SALT LAKE CITY (ABC4) — Television is considered one of the most transformative pieces of technology in history. It’s used every day by viewers worldwide, but most likely don’t know who invented the electronic television — a man named Philo T. Farnsworth who is actually a native Utahn.

Philo was born in Beaver, Utah, in 1906. During his childhood, he had a passion for reading scientific magazines and was considered to be a technical prodigy at an early age.

While still in high school, Farnsworth was invited to attend Brigham Young University as a special student, where he would further his studies until the passing of his father a year later, which prompted him to leave to support his family.

Philo T. Farnsworth, pictured in 1939

With financial backing and help from his new wife, Pem Gartner, he began to work on his groundbreaking idea.

By 1927, Farnsworth had finally made his first successful electronic television transmission and would file a patent for its innovative camera tube system. The next year, after tweaking his system even further, he gave a brief demonstration of his television to the press with a projected image of a dollar bill.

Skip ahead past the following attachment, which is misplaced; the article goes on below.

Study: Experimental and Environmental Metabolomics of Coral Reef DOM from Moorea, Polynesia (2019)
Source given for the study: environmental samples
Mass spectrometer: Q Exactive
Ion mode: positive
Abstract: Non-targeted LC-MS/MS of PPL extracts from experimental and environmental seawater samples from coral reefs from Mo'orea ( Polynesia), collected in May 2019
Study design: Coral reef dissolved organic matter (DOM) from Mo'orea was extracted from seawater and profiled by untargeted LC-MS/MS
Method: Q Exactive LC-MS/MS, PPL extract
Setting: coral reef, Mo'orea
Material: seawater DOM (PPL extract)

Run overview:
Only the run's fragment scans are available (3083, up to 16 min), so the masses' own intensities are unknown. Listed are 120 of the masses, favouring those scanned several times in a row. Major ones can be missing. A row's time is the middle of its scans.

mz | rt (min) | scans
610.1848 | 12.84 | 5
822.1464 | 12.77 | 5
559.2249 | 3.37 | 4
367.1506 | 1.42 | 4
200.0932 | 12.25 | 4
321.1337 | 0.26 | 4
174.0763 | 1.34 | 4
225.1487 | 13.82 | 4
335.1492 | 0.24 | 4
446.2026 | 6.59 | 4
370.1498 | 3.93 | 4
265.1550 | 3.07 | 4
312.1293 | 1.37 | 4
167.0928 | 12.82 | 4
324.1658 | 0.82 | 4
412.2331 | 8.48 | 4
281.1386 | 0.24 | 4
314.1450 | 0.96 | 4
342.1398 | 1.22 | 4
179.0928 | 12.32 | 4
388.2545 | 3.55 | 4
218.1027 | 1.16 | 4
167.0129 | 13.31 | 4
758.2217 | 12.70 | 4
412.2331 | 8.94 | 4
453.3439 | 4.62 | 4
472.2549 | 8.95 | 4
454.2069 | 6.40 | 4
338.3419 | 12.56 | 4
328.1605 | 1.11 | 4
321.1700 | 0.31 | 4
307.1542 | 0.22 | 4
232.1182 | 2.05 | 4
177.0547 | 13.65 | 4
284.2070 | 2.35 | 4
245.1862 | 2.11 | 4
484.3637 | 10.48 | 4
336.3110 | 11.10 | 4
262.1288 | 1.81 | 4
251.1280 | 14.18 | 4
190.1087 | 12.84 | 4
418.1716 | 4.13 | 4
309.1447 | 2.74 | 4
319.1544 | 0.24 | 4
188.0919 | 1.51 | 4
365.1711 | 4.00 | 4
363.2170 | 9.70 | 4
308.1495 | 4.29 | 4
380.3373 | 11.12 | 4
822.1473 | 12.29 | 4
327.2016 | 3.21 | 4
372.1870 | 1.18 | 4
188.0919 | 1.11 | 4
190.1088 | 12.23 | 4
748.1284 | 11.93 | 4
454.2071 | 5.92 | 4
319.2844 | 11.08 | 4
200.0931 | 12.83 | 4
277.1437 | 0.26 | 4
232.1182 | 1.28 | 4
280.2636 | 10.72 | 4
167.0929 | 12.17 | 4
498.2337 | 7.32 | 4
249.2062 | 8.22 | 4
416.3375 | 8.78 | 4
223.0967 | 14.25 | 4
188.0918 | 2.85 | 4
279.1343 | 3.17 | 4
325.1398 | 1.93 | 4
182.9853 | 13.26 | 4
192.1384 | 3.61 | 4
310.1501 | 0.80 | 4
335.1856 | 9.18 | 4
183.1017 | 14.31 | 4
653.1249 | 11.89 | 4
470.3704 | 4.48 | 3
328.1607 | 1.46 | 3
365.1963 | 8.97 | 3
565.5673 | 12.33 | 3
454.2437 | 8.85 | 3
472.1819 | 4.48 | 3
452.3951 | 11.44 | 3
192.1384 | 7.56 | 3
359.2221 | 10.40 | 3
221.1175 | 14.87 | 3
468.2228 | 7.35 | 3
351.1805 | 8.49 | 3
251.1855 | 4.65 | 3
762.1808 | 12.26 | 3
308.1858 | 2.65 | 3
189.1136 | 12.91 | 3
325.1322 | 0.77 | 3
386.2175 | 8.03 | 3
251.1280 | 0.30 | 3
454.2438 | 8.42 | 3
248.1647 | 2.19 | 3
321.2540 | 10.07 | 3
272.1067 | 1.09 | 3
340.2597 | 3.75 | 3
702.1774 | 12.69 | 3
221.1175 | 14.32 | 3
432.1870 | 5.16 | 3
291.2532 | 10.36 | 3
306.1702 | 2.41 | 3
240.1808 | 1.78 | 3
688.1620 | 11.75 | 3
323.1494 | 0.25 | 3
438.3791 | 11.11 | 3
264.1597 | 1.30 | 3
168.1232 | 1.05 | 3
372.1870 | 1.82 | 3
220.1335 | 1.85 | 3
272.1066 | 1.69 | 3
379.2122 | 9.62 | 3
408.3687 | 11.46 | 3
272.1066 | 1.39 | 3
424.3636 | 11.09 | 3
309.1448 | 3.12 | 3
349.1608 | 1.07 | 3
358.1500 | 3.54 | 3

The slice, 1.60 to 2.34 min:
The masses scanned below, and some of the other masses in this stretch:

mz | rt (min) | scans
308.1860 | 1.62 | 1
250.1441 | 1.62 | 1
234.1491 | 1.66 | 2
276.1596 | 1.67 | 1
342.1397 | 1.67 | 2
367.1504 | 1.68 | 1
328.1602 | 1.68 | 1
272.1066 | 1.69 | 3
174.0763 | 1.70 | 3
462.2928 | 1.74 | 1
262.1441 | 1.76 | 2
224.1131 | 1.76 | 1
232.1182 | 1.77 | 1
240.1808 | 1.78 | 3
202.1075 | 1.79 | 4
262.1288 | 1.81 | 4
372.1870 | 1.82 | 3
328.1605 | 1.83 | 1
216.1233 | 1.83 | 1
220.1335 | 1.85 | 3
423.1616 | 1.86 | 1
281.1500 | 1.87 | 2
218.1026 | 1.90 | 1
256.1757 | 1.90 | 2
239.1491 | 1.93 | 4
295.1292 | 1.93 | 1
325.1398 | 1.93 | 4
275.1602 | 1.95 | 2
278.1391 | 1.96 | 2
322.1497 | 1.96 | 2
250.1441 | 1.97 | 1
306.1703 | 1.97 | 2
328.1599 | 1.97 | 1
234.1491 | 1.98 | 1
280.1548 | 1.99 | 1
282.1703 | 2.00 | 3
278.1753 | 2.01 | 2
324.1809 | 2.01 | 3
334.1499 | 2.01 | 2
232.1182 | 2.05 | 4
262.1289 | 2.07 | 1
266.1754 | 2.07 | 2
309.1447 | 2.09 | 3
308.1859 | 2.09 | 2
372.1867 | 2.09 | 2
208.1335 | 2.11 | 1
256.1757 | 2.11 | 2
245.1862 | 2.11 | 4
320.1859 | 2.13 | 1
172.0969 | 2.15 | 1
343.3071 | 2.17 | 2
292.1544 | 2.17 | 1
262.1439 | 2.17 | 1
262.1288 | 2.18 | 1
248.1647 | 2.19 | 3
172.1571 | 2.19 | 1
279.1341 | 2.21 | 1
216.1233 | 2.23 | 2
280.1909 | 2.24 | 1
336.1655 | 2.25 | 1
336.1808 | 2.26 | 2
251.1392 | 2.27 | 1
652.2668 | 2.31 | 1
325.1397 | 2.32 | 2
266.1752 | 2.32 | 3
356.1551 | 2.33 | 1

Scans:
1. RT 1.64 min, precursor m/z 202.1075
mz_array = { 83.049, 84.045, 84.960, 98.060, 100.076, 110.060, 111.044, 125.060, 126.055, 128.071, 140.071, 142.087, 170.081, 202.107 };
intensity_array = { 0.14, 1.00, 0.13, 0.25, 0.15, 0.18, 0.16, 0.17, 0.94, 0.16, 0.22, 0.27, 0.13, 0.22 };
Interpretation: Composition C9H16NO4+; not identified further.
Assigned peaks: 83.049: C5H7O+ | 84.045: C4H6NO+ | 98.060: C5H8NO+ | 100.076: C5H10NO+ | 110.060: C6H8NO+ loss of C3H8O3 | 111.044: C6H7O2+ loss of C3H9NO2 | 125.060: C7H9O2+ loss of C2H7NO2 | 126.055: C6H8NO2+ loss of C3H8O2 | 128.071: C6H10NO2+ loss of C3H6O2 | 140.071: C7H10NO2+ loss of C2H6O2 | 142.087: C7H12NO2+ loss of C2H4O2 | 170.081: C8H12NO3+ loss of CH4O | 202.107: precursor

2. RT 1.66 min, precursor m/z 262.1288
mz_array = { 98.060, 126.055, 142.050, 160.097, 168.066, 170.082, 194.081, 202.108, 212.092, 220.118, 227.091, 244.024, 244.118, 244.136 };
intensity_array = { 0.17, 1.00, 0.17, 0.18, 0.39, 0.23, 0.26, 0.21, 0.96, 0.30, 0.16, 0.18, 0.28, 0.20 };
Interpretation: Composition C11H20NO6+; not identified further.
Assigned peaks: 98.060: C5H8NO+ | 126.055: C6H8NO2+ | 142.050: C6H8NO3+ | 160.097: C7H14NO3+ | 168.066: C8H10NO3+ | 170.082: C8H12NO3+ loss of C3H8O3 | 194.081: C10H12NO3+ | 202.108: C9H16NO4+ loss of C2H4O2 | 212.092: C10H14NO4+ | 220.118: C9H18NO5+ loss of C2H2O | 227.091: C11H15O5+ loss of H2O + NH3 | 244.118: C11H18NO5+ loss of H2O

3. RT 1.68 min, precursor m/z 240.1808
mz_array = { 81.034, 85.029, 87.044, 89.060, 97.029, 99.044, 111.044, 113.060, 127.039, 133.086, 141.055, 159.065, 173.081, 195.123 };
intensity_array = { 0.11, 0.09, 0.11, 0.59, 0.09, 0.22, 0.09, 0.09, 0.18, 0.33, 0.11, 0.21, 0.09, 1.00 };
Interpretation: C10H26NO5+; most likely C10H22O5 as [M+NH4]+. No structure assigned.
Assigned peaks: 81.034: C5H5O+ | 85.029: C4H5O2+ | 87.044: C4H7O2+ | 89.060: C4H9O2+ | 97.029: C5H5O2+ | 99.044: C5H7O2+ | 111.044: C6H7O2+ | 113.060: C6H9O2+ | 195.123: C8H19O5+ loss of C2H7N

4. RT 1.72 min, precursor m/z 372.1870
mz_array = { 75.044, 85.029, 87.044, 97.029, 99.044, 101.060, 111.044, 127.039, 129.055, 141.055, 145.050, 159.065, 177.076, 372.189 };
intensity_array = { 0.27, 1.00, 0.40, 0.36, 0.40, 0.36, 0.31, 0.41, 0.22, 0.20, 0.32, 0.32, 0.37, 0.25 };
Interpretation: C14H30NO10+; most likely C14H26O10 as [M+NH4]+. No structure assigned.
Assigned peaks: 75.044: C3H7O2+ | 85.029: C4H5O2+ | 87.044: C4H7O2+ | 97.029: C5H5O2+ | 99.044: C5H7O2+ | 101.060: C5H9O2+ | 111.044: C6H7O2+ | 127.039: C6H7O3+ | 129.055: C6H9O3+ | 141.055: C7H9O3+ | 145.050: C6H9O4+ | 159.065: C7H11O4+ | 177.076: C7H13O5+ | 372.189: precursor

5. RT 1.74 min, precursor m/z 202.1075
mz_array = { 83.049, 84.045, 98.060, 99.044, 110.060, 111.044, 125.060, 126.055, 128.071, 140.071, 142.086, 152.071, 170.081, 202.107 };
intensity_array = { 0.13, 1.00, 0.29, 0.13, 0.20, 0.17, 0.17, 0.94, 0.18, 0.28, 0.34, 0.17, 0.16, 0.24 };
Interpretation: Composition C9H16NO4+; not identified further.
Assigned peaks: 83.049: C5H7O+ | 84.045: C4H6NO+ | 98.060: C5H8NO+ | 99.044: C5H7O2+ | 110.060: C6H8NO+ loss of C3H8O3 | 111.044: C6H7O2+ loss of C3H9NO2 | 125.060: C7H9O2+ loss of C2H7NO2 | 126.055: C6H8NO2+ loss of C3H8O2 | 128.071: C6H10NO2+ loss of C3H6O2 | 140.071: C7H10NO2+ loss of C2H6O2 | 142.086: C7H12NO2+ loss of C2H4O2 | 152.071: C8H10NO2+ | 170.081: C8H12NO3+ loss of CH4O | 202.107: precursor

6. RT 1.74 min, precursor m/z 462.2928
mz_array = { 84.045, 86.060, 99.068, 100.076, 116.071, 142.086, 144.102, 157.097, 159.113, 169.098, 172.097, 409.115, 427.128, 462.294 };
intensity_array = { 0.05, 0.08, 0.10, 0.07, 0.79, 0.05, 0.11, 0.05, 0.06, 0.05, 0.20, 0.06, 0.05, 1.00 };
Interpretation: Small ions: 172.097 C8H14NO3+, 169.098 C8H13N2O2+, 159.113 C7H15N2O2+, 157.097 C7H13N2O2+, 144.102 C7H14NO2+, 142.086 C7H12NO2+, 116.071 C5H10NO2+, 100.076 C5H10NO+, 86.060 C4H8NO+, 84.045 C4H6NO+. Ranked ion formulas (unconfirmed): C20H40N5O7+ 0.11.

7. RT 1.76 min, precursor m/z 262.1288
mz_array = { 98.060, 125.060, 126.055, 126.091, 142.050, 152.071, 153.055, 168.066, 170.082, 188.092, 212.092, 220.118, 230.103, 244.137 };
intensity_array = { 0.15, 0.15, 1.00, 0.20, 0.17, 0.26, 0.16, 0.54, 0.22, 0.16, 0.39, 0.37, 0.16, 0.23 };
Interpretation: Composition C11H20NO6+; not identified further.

Over the next several years, his invention was gaining worldwide attention, and, in 1934, various broadcast demonstrations were running for viewers across Philadelphia. By 1936, he began transmitting scheduled television programming from his laboratory.

Farnsworth statue at the U.S. Capitol

Soon the new invention became so popular that Radio Corporation of America offered Farnsworth $100,000 for his idea — though he rejected their offer. His rejection resulted in a series of taxing court battles as RCA made attempts to invalidate his patents for television.

Finally, in 1939, RCA agreed to pay royalties to the inventor for his patented components, and Farnsworth would move to Maine to focus on his health after a nervous breakdown.

In the years to follow, Farnsworth would continue his research in various roles and become a pioneer behind several developments including radar systems, infrared night vision, and even nuclear fusion.

During his later life, as Farnsworth struggled with finances and stress-related depression, he and his wife Pem moved back to Utah in the spring of 1967.

After his death from pneumonia in 1971, Pem would fight to keep Philo’s legacy intact as the father of modern television. Since then, he’s been inducted into the National Inventors Hall of Fame and the Television Academy Hall of Fame.